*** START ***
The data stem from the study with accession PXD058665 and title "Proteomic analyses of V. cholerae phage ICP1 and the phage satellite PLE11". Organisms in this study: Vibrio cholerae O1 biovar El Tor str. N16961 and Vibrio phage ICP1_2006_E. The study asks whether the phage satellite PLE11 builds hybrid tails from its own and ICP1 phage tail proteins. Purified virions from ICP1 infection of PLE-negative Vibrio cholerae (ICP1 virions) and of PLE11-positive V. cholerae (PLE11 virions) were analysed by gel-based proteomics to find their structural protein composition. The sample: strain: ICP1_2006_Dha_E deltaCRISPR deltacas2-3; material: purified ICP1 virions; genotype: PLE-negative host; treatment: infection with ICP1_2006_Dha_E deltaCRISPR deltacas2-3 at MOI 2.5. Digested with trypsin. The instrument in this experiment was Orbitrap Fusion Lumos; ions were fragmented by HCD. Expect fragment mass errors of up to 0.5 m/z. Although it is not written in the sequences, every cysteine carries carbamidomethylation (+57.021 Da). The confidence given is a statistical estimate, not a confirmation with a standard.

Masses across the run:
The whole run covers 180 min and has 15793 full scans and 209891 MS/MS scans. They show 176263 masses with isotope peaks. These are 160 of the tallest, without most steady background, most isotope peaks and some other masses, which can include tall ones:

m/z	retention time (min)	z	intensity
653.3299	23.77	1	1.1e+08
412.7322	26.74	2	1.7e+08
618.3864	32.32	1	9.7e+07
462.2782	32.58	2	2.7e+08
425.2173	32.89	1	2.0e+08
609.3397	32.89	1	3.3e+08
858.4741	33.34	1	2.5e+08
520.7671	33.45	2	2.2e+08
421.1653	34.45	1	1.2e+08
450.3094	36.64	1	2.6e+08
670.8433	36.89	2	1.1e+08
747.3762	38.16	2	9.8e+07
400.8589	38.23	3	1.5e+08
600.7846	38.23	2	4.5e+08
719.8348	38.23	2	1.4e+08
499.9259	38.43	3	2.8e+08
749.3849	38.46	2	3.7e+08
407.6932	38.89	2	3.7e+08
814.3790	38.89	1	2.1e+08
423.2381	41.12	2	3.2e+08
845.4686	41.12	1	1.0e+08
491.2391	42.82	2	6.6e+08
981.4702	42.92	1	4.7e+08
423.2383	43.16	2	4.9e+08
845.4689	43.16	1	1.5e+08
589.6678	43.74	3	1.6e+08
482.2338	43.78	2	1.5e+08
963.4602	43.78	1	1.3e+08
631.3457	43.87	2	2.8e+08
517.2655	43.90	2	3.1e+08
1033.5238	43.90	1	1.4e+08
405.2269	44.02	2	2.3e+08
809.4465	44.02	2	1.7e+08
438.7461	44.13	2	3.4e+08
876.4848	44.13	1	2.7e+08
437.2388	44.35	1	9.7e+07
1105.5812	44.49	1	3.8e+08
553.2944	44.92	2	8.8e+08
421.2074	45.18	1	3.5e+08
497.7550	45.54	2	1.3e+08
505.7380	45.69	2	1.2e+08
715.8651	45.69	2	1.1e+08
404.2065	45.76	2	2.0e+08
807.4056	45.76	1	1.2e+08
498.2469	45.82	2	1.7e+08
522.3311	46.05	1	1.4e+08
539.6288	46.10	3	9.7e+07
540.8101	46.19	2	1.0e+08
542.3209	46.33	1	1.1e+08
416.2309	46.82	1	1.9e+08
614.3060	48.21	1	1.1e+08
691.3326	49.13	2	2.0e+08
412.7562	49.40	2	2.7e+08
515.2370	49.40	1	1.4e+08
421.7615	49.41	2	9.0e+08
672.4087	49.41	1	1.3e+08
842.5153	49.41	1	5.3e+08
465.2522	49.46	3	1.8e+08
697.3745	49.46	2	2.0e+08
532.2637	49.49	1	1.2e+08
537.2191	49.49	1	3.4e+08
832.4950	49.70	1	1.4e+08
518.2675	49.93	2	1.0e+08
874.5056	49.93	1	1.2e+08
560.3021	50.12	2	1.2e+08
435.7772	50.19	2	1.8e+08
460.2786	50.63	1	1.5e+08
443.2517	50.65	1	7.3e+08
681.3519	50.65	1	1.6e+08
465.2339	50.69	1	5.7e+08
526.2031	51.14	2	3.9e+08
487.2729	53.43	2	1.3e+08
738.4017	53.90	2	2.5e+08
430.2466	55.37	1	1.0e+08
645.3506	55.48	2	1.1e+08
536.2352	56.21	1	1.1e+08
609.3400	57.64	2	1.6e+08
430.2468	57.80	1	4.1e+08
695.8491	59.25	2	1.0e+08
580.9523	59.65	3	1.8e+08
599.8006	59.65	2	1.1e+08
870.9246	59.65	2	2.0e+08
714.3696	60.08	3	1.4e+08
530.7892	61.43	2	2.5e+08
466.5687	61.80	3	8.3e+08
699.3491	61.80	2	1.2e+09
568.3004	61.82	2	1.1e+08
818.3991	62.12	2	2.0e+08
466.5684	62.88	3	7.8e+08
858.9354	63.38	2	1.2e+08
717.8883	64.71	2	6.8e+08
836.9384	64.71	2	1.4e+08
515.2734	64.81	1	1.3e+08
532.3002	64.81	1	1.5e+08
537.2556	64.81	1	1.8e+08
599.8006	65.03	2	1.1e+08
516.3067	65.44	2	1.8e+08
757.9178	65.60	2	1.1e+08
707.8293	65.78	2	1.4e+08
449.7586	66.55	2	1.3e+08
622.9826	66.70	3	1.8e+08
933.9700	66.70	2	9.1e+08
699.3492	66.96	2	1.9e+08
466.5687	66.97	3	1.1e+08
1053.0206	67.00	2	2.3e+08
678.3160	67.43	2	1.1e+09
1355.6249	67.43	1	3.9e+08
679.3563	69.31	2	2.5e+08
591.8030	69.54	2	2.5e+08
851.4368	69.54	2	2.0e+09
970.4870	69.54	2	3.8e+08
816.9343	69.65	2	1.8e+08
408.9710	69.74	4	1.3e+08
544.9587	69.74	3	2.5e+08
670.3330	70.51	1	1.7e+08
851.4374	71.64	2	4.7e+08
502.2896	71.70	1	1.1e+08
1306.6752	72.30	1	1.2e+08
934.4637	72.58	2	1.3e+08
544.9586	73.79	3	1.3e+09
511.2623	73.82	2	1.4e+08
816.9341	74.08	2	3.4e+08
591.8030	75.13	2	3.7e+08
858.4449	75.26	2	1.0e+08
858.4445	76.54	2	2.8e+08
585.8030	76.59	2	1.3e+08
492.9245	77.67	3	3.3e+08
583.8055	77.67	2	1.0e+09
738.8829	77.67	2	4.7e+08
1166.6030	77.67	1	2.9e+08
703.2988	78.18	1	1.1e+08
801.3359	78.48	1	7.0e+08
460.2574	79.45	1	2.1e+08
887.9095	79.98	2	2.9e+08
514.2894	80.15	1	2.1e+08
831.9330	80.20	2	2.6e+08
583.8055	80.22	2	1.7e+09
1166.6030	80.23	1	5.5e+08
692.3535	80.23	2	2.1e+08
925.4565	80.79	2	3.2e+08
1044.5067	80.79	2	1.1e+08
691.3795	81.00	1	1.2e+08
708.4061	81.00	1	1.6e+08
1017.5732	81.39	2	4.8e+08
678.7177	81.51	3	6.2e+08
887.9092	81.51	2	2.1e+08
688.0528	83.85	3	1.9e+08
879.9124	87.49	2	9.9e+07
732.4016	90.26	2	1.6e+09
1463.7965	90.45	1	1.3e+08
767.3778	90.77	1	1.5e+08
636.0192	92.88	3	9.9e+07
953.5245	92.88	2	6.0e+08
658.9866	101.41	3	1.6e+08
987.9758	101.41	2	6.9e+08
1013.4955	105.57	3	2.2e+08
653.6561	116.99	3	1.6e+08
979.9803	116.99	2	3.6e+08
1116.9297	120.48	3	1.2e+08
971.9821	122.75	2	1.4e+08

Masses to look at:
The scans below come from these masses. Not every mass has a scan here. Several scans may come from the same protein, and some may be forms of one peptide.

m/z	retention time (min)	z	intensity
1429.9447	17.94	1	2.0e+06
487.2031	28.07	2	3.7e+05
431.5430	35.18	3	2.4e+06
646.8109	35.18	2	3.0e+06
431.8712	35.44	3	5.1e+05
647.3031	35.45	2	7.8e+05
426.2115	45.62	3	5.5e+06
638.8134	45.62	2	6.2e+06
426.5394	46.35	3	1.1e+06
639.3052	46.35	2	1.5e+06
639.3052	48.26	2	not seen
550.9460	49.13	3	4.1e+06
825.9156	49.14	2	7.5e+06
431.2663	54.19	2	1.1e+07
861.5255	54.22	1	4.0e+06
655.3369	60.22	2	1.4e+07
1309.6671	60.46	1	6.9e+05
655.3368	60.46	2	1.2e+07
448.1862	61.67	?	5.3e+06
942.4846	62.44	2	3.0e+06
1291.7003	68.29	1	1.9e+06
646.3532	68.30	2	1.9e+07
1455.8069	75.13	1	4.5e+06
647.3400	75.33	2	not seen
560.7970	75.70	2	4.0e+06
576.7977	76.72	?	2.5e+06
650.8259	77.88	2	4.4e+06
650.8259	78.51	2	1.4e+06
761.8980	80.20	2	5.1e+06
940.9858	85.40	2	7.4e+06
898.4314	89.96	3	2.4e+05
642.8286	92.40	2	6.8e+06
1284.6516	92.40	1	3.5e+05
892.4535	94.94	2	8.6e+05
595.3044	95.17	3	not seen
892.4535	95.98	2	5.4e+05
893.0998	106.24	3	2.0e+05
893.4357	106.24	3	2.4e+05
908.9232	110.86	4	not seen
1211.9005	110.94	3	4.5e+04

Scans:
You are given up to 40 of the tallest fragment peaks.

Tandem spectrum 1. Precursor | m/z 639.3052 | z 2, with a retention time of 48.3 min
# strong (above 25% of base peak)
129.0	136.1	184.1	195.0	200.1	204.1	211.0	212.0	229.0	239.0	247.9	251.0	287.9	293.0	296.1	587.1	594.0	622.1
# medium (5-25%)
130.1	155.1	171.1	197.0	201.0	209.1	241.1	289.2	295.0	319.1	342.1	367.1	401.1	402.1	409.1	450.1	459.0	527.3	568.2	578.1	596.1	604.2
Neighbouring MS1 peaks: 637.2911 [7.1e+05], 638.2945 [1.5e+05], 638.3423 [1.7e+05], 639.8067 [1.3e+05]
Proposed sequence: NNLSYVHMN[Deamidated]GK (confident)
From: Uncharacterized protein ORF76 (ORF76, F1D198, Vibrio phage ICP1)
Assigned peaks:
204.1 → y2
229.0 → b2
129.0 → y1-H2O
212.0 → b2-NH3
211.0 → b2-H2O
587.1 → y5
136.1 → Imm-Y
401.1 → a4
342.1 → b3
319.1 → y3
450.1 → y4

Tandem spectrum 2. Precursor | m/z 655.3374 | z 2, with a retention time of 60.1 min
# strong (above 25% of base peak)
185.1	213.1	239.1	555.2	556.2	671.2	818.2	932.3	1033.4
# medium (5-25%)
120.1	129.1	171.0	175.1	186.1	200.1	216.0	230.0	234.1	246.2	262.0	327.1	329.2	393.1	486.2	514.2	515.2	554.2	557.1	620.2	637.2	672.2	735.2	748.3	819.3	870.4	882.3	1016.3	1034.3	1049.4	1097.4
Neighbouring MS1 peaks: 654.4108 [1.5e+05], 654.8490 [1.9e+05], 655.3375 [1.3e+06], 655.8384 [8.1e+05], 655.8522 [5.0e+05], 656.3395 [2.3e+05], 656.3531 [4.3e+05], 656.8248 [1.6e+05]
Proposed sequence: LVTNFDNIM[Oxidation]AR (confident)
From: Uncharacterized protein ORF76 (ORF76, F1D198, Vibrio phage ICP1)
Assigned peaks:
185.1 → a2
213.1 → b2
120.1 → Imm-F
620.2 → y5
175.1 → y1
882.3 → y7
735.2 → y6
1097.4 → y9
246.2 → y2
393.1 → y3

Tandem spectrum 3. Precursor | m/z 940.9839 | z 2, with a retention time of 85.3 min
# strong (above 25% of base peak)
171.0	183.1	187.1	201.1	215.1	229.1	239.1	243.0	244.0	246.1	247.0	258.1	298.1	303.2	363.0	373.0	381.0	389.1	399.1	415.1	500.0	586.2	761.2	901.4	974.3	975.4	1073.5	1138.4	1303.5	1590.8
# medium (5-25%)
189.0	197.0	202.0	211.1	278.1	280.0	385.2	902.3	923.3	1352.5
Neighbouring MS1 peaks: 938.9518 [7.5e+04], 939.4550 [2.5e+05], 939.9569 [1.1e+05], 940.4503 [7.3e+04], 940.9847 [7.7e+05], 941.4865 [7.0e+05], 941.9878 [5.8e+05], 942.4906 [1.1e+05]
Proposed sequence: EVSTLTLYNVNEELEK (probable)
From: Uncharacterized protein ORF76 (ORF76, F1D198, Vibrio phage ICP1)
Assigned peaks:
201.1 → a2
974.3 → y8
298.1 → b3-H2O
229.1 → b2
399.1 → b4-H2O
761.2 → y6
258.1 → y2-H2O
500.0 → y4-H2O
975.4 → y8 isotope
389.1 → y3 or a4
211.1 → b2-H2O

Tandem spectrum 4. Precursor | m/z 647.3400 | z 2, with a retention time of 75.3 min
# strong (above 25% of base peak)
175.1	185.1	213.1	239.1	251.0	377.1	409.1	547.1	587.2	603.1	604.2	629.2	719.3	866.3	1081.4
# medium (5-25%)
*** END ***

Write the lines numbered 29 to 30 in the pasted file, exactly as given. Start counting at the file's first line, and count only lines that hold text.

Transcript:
845.4689	43.16	1	1.5e+08
589.6678	43.74	3	1.6e+08